2 Turn the chilled dough out onto a wooden board or other work surface and let stand at room temperature until doubled in size, about 1 hour. At the same time, preheat the stone- or tile-lined oven to 500°F for about 1 hour. Meanwhile, remove the browned onions from the refrigerator and gently press on them to express their liquid into a small bowl. Mix the anchovy paste,

    2 tablespoons of the remaining olive oil, and pepper into this liquid. Fold in the onions and set aside at room temperature.

    3 Rinse the anchovy fillets, place in a bowl of water, and soak for about 1 hour. Drain and pat dry. Pit the olives and soak them in a bowl of fresh water. Drain and pat dry.

    4 Dust an 11- × 17-inch jelly roll pan with semolina flour. Place the dough in the center, sprinkle with more of the flour, and press out the dough into a rectangle about 6 by 10 inches. Cover with a cloth and let rest for 15 minutes. Press out the dough again to enlarge the rectangle, lifting and gently stretching it over your hands from time to time, until it fills the pan. Press the edges up into a ¾-inch ridge all around the pan.

    5 Spread the onions over the dough to within ½ inch of the edge. Decorate the top with the anchovies, olives, and cherry tomatoes. Let stand at room temperature for 10 minutes. Dust the top with the sugar. Brush the remaining 2 tablespoons olive oil over the exposed edges of the dough.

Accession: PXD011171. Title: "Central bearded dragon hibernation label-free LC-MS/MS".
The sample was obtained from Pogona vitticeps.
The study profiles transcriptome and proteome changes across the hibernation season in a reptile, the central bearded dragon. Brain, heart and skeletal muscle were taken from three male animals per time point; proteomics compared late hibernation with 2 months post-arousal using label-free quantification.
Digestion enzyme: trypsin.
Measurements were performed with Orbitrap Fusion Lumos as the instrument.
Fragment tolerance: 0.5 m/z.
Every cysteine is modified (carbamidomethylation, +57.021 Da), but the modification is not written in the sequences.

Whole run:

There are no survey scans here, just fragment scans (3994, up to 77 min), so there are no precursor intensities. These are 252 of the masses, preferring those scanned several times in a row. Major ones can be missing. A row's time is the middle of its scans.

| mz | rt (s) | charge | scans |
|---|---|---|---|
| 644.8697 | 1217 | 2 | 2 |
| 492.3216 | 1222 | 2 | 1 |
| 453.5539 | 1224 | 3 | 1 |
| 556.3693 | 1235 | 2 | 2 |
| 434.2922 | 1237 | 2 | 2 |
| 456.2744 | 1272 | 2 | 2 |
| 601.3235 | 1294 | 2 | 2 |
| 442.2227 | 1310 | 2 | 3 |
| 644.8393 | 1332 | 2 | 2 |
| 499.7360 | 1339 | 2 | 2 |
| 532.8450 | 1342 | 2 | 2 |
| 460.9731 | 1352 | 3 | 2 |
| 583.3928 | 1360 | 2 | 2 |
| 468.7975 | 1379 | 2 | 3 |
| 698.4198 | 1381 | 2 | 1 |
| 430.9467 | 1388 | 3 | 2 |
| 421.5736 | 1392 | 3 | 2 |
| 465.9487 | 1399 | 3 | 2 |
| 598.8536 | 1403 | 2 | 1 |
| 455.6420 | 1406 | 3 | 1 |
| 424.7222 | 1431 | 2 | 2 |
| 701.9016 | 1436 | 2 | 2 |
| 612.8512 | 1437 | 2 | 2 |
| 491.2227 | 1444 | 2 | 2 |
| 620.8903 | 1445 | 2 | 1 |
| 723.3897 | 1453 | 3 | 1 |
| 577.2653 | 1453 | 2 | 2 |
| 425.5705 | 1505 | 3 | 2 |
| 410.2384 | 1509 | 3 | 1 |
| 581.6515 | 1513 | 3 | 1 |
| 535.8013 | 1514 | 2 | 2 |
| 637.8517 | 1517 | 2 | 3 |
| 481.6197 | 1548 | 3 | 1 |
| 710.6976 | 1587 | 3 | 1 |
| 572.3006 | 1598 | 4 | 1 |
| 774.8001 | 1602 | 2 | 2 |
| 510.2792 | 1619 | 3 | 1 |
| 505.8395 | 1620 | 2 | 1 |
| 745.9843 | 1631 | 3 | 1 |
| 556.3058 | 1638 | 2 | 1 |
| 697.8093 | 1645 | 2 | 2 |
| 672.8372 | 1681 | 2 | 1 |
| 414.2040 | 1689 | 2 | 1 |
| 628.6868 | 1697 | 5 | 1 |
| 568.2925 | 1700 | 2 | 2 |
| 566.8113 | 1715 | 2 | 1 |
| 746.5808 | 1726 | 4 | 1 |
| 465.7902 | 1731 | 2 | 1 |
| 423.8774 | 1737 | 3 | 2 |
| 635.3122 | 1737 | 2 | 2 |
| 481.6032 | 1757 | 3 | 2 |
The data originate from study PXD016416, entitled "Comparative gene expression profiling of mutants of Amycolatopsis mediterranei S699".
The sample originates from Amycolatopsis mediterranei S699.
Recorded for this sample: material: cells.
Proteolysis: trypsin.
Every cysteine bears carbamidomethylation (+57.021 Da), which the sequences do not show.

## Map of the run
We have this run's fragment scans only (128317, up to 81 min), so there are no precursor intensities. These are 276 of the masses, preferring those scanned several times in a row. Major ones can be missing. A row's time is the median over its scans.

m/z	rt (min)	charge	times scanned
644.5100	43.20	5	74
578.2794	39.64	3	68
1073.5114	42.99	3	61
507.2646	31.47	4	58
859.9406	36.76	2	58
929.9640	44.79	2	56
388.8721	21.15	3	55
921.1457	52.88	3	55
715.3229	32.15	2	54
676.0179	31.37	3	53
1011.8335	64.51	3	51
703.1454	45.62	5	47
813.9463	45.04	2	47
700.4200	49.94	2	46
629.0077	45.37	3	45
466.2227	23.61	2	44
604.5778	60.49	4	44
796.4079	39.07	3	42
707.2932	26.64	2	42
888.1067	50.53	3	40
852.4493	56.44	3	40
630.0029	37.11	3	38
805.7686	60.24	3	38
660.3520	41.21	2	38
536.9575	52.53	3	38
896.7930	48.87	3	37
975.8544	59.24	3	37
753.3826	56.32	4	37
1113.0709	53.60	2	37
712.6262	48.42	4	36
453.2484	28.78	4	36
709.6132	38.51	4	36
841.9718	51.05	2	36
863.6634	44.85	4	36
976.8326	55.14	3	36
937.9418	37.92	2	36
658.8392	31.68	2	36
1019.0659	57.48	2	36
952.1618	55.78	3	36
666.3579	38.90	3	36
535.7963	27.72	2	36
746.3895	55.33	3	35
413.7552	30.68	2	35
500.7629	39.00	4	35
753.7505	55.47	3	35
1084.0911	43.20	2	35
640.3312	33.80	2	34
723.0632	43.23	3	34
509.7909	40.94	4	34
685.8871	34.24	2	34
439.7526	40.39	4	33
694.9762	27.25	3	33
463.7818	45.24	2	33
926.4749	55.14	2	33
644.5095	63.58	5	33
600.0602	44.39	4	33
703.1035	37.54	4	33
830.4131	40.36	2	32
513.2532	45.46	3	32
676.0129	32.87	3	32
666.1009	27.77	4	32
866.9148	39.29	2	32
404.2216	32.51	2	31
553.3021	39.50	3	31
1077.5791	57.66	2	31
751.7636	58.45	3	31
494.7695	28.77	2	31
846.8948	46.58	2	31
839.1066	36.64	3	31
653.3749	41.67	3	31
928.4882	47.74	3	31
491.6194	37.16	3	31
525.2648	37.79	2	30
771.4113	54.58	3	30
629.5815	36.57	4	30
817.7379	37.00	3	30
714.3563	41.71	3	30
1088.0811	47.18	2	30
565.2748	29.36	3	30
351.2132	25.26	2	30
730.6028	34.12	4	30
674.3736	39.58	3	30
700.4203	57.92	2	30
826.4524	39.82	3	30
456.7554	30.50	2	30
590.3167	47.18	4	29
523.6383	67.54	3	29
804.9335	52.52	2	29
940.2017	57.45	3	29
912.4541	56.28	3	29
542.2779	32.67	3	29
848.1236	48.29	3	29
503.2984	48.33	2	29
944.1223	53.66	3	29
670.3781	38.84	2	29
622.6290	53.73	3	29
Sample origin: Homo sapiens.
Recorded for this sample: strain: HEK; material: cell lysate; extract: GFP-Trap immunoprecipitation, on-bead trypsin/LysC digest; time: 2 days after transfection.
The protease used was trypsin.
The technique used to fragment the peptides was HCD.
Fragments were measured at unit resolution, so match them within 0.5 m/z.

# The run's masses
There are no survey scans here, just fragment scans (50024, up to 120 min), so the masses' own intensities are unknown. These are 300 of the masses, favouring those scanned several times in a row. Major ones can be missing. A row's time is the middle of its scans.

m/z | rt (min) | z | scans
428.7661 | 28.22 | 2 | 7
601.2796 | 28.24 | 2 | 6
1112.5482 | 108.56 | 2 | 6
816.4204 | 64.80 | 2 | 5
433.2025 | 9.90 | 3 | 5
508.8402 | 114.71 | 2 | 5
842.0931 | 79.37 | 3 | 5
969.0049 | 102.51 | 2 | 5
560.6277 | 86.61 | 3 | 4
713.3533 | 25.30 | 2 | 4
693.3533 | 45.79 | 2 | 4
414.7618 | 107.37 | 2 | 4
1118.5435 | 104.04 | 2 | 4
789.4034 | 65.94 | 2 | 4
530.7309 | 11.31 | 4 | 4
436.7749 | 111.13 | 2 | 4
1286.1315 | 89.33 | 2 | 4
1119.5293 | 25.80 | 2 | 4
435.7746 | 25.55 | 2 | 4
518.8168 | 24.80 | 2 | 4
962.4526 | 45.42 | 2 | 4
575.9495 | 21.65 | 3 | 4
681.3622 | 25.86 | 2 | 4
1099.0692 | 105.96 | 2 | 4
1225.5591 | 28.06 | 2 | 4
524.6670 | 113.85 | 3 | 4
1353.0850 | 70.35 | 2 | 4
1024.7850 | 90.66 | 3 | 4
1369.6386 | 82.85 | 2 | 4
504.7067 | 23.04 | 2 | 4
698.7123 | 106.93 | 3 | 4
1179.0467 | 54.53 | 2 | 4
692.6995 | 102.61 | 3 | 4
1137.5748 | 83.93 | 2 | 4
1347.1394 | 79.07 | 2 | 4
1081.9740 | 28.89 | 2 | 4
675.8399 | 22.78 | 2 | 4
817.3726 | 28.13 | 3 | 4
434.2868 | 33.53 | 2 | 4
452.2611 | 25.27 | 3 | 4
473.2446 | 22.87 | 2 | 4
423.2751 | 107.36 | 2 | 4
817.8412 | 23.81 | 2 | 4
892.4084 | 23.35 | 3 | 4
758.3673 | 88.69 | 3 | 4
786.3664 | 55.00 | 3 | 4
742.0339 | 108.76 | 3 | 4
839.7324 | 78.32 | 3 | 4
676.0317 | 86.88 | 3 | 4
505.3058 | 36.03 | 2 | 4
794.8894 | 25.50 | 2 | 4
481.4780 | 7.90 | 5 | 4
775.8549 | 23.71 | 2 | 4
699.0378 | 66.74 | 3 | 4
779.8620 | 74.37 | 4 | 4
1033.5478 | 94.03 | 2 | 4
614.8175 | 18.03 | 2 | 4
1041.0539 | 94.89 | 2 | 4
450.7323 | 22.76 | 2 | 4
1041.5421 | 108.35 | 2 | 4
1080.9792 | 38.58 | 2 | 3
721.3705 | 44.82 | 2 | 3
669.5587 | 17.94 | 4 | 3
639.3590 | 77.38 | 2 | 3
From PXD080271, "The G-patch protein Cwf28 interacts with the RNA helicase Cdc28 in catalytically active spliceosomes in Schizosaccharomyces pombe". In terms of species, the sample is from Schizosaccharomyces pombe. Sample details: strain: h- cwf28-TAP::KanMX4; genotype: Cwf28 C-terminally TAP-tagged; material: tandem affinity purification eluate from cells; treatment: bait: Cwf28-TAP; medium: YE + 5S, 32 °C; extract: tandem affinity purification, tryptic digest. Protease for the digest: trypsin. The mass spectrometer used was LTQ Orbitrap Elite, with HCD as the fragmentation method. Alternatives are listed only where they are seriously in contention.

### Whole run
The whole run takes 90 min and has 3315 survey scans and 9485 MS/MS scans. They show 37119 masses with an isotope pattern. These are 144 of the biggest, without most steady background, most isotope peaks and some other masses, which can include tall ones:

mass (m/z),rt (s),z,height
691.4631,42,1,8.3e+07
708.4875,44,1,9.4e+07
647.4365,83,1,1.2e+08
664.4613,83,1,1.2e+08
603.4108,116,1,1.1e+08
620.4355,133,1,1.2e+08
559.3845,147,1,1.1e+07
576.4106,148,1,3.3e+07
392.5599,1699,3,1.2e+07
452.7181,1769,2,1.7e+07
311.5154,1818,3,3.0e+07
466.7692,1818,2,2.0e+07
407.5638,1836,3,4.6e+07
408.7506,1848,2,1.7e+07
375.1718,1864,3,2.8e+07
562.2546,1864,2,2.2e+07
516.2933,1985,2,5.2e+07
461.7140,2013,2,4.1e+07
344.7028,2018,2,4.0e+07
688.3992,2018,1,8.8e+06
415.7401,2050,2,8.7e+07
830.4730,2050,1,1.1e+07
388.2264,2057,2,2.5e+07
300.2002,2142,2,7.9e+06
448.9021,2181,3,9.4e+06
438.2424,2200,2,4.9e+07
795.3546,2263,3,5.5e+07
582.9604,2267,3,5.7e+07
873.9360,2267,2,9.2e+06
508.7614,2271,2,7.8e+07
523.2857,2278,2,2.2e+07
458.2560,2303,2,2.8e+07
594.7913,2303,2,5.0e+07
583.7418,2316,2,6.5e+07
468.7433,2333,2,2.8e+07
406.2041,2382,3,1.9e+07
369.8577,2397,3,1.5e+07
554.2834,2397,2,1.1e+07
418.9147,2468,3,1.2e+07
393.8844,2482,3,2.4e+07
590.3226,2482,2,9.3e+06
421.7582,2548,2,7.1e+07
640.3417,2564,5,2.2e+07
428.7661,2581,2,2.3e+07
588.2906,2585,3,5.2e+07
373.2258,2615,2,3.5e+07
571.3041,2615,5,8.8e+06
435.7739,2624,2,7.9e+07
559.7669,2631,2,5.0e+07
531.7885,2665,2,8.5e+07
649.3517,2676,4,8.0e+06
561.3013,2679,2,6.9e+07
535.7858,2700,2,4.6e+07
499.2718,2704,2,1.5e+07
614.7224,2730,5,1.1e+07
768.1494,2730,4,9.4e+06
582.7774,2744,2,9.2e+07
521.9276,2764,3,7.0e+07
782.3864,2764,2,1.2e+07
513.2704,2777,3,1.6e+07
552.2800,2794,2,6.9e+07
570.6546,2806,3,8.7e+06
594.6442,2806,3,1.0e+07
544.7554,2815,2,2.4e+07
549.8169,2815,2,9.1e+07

6 Bake the pissaladière for 15 to 18 minutes, or until the dough is crisp and lightly browned. Cut into squares and serve hot, warm, or at room temperature.

    Onion-Flavored Dough

    This dough is designed especially for pissaladière, with its lush onion topping. It is best made one day before baking.

    2¼ cups unbleached bread flour (11 ounces)

    ½ teaspoon rapid-rise dry yeast

    1 teaspoon fine salt

    ½ cup oily onion juices from step 1 of the pissaladière

    2 tablespoons extra virgin olive oil

    1 In a food processor fitted with the plastic dough blade, combine the flour, yeast, and salt. Pulse briefly

    to mix.

    2 Place the warm onion juices in a glass measuring cup. Add the olive oil and enough warm water to measure 1 cup. With the machine on, slowly add just enough of the liquid to the flour to form a dough. Continue to process for 15 to 20 seconds, or until the dough forms a smooth ball around the blade.

    3 Turn the soft dough out onto a lightly floured board and knead gently into a tight, smooth ball. Pack the dough into a plastic or glass container, cover, and refrigerate overnight. The dough can be held in the refrigerator for up to 48 hours.

  2. Ok, I have some time now to participate. Forgive me if I begin with this last posting and not move upwards until I have even more time!!! I promise I will get to you all.

    Trout Head:That tagine of fish looks terrific. Actually, I think it looks as good as the one produced on Martha Stewart's show.

    You probably noticed that the carrots were a little undercooked. That's because Moroccans use them as a barrier against overheating which could overcook the fish. If you did want to serve the carrots, then you might want to steam them in a colander over boiling water for 2 minutes before layering